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I'll definitely have to try out bushing dies, if anything to cut my reloading time down and range time up. My whole thought process on an expander mandrel/pin gauge was because I did NOT have a tight chamber, and because I didn't I felt that the internal diameter of the neck was WAY more important than the OD of the neck in terms of bullet tension/interface fit.

Again, my whole point to bring up, I just wanna put info out there for people to use or not.

The can of worms that is annealing. I hate getting into these conversations with anyone in the outside of industry because of 90% of the conversation revolves around guys trying to justify their own purchases to themselves/others. For me, I personally don't think annealing is worth the money or time for the return on investment. For the price of an induction annealer, $300 to build by yourself, to $1500 for the AMP, I feel the money would be better spent on brass/bullets/ammo.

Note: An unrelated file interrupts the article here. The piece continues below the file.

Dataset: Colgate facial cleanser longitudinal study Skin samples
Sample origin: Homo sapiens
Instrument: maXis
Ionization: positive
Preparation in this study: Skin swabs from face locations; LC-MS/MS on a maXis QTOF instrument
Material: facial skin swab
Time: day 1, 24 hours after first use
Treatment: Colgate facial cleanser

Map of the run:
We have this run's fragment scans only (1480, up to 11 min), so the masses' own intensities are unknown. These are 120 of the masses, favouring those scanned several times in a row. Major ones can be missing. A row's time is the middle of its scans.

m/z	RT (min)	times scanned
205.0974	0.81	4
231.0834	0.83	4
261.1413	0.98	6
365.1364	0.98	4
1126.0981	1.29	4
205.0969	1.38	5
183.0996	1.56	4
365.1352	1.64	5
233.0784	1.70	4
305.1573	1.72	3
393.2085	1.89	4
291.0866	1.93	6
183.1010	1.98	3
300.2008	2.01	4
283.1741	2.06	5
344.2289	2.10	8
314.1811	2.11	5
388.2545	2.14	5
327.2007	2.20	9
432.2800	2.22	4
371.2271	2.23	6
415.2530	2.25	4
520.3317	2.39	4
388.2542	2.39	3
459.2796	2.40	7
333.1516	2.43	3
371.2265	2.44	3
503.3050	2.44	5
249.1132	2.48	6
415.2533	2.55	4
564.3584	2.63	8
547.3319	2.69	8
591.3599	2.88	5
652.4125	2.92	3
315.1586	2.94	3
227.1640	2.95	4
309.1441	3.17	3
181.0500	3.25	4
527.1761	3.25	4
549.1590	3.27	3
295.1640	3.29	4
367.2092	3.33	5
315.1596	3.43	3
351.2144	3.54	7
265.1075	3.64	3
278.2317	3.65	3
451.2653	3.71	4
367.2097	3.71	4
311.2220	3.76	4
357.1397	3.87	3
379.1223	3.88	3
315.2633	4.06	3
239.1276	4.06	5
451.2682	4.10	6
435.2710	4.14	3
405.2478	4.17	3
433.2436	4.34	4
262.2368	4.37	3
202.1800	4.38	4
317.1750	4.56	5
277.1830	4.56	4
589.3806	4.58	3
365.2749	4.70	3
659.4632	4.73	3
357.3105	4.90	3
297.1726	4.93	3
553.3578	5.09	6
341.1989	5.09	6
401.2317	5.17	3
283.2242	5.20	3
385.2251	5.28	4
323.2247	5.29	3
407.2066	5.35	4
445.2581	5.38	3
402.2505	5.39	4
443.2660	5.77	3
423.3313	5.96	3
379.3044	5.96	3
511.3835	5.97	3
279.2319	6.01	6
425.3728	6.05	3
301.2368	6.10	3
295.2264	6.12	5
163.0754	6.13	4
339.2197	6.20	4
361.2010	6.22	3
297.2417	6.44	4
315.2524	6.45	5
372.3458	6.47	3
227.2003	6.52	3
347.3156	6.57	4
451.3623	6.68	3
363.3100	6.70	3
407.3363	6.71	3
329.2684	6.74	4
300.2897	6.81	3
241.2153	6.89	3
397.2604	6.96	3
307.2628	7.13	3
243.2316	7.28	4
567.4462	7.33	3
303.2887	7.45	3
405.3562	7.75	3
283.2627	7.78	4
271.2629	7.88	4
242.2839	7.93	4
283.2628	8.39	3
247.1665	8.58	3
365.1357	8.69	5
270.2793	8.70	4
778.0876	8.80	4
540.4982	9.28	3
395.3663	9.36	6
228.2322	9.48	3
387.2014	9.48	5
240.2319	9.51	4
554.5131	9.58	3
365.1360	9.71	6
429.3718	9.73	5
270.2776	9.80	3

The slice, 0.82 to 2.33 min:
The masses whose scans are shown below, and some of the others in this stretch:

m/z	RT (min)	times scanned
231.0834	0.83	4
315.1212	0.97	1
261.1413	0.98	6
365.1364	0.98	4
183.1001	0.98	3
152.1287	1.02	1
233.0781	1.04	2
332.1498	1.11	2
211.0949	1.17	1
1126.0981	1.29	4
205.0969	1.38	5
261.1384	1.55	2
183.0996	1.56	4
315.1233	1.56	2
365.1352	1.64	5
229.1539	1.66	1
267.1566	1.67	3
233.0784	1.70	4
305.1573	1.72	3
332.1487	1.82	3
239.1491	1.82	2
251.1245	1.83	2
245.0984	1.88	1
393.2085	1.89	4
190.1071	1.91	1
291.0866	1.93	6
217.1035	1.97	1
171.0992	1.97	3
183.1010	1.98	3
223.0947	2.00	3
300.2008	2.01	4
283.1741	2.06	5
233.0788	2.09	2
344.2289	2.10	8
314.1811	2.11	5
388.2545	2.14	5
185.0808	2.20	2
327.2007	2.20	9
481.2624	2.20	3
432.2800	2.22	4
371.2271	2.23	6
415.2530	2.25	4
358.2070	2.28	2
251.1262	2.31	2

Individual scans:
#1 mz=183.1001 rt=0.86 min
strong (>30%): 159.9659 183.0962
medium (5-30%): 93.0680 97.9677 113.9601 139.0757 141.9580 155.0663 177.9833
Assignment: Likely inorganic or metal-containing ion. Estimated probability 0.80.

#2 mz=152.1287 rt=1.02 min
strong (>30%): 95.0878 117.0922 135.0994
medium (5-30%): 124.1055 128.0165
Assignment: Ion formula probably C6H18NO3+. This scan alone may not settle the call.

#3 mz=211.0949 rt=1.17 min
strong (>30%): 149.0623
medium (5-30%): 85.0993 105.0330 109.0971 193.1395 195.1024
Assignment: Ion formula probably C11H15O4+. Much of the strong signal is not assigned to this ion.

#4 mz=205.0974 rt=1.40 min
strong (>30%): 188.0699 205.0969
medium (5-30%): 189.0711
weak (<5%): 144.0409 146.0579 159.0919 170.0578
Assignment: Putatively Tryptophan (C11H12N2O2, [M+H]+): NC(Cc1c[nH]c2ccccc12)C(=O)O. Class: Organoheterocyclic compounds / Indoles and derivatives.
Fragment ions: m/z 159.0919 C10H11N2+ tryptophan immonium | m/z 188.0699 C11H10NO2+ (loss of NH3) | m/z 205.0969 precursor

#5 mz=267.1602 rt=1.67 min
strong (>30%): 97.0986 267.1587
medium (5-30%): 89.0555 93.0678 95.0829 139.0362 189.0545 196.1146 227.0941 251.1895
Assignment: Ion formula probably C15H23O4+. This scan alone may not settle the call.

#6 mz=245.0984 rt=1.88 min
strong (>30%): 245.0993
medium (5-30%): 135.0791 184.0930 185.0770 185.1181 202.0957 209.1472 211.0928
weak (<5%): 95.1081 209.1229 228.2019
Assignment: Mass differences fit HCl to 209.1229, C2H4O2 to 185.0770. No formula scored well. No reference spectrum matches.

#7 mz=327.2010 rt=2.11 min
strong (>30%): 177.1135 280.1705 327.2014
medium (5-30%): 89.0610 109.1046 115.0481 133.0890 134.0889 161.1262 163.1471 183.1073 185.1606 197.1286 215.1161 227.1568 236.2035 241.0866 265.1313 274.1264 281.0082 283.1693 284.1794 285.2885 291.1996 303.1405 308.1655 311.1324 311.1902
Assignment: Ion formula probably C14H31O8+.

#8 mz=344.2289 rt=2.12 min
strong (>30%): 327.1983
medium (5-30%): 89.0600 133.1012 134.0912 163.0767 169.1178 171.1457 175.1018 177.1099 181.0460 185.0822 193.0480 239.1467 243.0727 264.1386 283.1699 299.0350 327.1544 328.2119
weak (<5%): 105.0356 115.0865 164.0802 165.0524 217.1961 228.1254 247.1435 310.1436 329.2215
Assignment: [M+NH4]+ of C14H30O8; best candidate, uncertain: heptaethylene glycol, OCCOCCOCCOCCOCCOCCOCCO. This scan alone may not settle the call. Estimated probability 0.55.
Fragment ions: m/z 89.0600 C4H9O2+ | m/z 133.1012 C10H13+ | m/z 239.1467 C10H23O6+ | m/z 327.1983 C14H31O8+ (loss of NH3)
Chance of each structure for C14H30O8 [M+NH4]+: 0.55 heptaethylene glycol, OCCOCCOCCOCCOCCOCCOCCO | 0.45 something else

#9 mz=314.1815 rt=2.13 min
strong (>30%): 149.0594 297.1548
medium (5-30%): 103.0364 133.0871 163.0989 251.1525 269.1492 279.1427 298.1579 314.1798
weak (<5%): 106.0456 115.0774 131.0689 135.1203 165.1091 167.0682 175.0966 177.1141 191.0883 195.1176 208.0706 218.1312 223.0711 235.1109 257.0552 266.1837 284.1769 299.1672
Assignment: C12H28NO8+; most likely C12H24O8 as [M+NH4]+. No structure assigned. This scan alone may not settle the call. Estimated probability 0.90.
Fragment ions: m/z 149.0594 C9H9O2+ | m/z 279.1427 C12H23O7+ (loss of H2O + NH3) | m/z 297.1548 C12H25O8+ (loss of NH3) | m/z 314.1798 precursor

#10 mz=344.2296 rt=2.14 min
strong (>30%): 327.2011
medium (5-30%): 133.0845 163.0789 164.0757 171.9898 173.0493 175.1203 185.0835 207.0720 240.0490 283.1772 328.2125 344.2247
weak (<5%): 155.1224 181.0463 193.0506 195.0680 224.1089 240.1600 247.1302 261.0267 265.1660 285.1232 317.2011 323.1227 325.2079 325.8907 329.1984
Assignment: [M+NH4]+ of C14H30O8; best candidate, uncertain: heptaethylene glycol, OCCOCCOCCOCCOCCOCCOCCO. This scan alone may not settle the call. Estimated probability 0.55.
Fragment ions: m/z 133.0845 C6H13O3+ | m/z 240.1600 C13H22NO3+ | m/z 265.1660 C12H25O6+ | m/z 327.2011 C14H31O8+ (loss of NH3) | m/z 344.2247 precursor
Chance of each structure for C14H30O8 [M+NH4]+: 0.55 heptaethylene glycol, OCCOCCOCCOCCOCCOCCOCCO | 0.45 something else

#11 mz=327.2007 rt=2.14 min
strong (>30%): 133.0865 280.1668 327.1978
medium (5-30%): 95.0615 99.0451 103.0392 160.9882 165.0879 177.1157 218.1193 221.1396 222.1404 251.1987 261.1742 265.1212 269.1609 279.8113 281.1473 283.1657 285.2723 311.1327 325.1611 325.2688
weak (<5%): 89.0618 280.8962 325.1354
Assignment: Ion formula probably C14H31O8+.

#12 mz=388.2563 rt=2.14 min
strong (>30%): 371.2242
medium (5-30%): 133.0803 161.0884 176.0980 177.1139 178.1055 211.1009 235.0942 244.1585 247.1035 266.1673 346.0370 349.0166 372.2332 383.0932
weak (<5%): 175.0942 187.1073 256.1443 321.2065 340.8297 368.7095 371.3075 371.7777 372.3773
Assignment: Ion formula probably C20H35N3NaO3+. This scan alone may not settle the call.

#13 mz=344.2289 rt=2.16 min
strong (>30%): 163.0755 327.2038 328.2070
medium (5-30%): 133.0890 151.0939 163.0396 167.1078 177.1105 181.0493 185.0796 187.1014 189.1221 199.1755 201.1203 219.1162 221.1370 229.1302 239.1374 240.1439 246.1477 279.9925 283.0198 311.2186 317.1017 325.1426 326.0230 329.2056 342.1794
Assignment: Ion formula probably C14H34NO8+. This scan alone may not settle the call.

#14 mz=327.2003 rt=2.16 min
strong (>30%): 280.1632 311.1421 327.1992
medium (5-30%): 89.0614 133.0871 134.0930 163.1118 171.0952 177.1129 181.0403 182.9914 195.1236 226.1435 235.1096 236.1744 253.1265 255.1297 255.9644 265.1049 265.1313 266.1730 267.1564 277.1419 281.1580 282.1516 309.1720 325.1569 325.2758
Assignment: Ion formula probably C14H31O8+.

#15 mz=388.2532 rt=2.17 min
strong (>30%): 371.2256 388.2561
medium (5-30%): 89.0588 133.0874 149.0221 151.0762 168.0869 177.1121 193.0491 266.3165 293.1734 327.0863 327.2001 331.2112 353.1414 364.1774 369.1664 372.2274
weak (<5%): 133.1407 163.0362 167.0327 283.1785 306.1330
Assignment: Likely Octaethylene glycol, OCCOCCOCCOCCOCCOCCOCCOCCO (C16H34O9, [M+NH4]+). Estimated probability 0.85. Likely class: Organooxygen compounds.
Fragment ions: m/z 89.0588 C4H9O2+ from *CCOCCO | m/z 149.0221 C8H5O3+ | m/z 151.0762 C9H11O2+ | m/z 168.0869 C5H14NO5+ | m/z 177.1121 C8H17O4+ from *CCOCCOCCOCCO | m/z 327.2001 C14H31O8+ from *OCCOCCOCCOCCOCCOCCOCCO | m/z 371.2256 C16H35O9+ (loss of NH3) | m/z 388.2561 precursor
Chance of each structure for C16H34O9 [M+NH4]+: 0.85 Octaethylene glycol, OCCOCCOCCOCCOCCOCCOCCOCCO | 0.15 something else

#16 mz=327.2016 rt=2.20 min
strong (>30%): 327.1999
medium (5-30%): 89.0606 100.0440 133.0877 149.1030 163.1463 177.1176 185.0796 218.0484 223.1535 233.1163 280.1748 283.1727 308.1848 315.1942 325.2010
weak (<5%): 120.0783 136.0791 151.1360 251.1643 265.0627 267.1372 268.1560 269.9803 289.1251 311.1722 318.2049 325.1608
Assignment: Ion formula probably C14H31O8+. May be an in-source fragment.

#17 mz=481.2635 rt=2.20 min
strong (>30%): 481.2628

My original assumptions were just that my case necks would outlast my primer pockets.
Researching into it beyond fudd talk...

- If we look at the articles AMP did on the effects of annealing on case hardness, they DID NOT have a standard. Out of those three articles, I think there were only two or three attempts at comparing unannealed brass vs annealed brass. Most of these attempts weren't more than just one use unannealed. The articles did make good points on other topics.But in terms of the benefits of annealing versus not annealing, they had no data. This leads me to assume that though the hardness of non-annealed brass increases, it stays relatively similar and grows harder minutely once it reaches its "peak" hardness from firing.